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Update to Windows 98 released

The company denies that the package of multimedia enhancements was ever positioned as a "service pack" of bug fixes.

    As expected, Microsoft today released the first update to the Windows 98 operating system as the company continues to deny that the package of multimedia enhancements were ever positioned as a "service pack" of bug fixes.

    The update is now available on the company's Windows Update site for Windows 98 users.

    The multimedia update includes:

  • Microsoft DirectX gaming technology.

  • Microsoft Media Player, with access to Windows Media Advanced Streaming Format, QuickTime, MIDI, RealAudio, and RealVideo content.

  • New Web fonts.

  • Microsoft Chat 2.5.

    Many of these features, such as the DirectX and Media Player applications, are already available for download through Microsoft's Web site.

    The reason for the update and how it is labeled became the subject of intense debate between the company and critics who wonder whether its primary objective has more to do with fixing bugs than multimedia.

    Microsoft has acknowledged in the past that the update was originally planned as a "service pack"--a technical euphemism for a software bug patch--but said it changed the name after concluding the package offered added multimedia functionality rather than mere bug fixes.

    Today, in announcing the update, a company spokesman asserted that "these multimedia updates are not a service pack repositioned as updates. They are new feature enhancements or updates to existing ones, not bug fixes."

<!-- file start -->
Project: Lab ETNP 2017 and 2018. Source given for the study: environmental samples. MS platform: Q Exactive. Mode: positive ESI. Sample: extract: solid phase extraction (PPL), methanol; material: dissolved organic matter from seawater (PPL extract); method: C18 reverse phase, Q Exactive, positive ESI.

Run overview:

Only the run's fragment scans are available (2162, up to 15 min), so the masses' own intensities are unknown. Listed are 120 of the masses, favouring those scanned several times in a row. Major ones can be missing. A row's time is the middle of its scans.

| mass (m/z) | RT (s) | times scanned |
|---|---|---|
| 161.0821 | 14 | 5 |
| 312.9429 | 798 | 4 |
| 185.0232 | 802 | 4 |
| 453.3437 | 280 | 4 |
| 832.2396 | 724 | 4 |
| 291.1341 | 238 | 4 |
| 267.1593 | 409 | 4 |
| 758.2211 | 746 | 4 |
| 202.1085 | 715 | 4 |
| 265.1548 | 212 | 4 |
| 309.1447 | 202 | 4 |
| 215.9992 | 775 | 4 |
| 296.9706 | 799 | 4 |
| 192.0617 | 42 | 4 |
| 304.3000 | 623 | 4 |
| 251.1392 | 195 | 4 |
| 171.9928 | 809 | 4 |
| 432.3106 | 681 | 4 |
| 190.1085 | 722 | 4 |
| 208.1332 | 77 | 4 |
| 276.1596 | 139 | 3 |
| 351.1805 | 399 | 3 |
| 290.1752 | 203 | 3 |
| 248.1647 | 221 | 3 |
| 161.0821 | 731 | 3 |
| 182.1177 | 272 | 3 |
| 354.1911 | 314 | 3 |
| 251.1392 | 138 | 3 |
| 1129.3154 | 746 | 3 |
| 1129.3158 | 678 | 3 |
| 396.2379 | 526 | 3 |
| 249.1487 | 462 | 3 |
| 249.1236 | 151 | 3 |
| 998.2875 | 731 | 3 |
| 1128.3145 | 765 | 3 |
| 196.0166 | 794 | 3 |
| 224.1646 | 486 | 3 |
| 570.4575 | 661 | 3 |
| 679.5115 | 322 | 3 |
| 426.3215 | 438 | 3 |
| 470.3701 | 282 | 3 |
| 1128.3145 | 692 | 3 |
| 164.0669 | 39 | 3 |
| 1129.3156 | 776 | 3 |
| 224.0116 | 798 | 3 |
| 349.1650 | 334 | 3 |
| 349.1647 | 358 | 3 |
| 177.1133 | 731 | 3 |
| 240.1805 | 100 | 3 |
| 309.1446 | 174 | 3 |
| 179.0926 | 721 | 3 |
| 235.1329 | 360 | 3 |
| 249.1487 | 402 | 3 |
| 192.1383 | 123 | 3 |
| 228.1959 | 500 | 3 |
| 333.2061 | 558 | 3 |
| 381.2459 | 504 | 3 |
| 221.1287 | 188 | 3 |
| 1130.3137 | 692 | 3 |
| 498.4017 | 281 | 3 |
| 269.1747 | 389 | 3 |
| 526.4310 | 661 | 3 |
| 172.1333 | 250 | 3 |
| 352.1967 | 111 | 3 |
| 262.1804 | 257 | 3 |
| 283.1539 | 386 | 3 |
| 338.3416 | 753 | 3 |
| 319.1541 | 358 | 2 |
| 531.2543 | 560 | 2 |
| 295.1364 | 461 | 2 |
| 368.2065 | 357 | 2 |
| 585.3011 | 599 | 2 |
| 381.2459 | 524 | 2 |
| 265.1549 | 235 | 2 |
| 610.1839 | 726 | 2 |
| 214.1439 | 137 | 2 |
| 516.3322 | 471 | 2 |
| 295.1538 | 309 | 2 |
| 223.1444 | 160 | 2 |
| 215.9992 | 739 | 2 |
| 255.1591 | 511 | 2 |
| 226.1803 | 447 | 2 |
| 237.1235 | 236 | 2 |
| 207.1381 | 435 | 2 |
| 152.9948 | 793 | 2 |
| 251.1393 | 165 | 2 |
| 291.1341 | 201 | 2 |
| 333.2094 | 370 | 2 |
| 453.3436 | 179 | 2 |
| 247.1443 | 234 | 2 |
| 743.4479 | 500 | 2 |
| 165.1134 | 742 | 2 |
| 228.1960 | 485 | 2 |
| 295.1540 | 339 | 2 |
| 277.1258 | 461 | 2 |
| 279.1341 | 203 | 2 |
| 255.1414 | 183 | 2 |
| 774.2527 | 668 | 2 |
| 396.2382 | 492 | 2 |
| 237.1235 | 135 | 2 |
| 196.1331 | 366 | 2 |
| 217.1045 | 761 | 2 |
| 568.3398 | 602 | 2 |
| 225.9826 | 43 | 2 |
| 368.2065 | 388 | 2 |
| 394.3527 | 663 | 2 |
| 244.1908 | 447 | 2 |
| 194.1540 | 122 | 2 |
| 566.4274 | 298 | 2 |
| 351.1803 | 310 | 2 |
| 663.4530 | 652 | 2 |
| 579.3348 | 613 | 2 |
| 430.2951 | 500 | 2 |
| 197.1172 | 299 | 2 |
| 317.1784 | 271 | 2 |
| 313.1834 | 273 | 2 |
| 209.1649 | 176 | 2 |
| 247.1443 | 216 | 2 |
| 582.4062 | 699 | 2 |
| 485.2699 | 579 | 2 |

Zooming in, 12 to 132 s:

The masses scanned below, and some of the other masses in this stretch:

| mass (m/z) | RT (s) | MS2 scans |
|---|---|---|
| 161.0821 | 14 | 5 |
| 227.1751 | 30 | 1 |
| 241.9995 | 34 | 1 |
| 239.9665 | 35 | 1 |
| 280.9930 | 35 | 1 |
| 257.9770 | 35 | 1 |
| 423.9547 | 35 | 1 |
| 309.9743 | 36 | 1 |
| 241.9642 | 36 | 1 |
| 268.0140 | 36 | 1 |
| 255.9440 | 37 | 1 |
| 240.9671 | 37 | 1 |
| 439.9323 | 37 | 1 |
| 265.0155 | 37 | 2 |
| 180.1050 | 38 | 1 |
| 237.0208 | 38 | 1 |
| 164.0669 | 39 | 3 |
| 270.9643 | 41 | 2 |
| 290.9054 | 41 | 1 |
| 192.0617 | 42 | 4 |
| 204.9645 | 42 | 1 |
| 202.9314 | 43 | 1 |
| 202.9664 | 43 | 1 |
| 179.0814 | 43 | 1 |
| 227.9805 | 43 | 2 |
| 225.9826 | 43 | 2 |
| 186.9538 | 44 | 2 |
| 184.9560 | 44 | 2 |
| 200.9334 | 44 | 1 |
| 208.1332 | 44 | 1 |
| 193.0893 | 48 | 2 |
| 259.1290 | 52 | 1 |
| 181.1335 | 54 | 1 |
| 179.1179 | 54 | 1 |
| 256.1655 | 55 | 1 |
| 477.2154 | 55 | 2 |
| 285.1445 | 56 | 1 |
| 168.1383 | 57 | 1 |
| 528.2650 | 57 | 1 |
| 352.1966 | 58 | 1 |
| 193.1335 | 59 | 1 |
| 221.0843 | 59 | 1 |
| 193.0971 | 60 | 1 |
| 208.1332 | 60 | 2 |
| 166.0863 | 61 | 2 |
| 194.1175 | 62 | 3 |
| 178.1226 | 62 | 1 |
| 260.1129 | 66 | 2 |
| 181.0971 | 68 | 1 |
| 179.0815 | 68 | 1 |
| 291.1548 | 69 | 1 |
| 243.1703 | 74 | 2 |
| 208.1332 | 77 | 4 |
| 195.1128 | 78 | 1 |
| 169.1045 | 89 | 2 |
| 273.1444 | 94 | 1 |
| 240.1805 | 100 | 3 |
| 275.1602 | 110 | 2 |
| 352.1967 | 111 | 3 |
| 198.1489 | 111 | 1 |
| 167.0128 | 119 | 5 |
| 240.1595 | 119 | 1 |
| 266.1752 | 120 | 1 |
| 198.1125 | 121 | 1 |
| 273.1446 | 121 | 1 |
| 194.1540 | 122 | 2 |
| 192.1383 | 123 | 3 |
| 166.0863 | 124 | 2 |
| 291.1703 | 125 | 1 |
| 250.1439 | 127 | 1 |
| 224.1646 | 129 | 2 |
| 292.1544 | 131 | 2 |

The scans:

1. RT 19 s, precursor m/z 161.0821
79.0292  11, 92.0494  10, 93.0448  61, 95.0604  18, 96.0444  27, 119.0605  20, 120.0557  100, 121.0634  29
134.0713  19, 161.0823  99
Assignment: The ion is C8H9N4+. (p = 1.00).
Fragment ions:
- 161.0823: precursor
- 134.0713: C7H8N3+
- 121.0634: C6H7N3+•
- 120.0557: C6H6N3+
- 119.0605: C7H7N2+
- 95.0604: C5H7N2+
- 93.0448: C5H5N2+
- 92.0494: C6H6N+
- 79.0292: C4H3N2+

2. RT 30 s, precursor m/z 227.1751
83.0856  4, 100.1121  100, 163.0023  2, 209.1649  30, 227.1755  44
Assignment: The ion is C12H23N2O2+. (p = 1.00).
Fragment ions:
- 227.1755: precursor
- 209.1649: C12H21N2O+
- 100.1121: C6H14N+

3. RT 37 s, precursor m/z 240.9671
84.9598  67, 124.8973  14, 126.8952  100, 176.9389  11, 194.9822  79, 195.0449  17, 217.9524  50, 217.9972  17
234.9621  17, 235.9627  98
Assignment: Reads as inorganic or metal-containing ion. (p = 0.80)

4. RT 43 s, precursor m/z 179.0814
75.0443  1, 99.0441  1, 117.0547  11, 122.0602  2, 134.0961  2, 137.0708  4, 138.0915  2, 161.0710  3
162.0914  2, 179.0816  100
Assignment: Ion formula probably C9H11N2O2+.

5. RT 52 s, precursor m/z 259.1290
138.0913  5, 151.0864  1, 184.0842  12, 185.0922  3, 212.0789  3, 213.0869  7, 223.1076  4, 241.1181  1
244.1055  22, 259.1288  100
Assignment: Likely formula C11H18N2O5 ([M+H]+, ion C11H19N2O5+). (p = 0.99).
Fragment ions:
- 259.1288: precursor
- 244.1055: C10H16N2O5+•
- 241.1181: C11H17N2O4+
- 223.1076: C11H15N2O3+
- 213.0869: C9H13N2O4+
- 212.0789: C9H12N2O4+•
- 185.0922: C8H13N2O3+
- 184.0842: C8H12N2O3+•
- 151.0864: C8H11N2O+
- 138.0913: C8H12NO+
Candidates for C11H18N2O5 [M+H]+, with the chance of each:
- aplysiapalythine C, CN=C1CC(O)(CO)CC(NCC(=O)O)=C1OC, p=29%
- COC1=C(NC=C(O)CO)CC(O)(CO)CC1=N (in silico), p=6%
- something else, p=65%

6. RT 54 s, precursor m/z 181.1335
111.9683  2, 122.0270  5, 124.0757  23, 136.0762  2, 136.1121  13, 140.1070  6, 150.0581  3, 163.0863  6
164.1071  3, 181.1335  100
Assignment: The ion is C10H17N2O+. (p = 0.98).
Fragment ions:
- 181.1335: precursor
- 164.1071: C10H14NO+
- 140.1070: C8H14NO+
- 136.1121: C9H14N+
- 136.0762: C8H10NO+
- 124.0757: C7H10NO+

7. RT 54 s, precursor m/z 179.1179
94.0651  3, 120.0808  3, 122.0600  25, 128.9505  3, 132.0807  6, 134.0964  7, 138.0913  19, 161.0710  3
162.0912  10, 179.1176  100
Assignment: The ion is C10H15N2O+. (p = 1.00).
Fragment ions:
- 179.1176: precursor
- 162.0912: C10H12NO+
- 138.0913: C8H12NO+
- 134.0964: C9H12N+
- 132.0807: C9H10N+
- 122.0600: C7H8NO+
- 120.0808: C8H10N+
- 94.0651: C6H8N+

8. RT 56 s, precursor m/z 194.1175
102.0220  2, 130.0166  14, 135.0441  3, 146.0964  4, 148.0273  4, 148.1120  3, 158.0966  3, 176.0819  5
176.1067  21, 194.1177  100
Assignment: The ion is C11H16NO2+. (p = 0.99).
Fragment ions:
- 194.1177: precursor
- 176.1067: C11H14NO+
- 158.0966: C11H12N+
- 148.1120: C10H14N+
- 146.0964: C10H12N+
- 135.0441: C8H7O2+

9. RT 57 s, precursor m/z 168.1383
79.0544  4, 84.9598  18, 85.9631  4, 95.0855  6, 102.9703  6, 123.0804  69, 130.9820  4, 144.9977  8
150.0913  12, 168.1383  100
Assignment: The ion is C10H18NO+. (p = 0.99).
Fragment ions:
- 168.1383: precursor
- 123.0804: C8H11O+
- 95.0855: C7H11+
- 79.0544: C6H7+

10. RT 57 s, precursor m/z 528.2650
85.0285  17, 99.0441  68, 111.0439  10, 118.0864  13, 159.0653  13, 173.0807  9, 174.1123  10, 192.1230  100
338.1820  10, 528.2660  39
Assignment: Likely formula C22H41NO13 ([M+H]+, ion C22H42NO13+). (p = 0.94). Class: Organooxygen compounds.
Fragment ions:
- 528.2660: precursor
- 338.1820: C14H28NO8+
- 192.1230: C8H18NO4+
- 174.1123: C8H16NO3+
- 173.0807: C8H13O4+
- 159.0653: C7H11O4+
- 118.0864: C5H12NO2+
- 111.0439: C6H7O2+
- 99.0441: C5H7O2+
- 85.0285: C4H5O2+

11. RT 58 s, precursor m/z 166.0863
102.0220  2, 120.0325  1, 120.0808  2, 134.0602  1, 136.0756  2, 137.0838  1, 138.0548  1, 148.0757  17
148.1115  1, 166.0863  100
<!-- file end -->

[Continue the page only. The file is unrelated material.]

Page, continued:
The issue is important because questions have been raised about whether Microsoft released Windows 98 despite knowledge of technical problems in a rush to meet shipping deadlines. A hot seller See special report:
Cracked Windows since its June 25 release, Microsoft's latest consumer operating system quickly came under fire for problematic upgrades on older machines and spotty recognition of peripheral devices such as printers.

    As previously reported, the software giant has resisted labeling the update a "service pack." Industry sources have said it is in fact a patch that was later called a "multimedia enhancement."

    "I can accept the fact that it [the newest multimedia applications] didn't make it in. But if this ends up coming out with new system files, I would be a little torqued, and anybody out there who bought it has the right to be upset," said Bill Peterson, a software analyst at International Data Corporation. "It brings me back to my question: 'Was this product rushed to market?'"

    Microsoft said the update will contain any bug patches that are part of new versions of included multimedia applications, but it emphasized that it was driven by the multimedia functions.

    "We said up front, internally, 'We'll release this as a service pack,'" Windows product manager Rob Bennett said. "Then we realized there were no bug fixes in this. We looked at the definition of what a service pack is, and this did not qualify.

    "Whether it was referred to as a service pack in meetings or in emails, when you look at what's being delivered, it's not a service pack," he added, stressing that today's update does not fit that definition because it contains additional functionality. Service packs address established problems.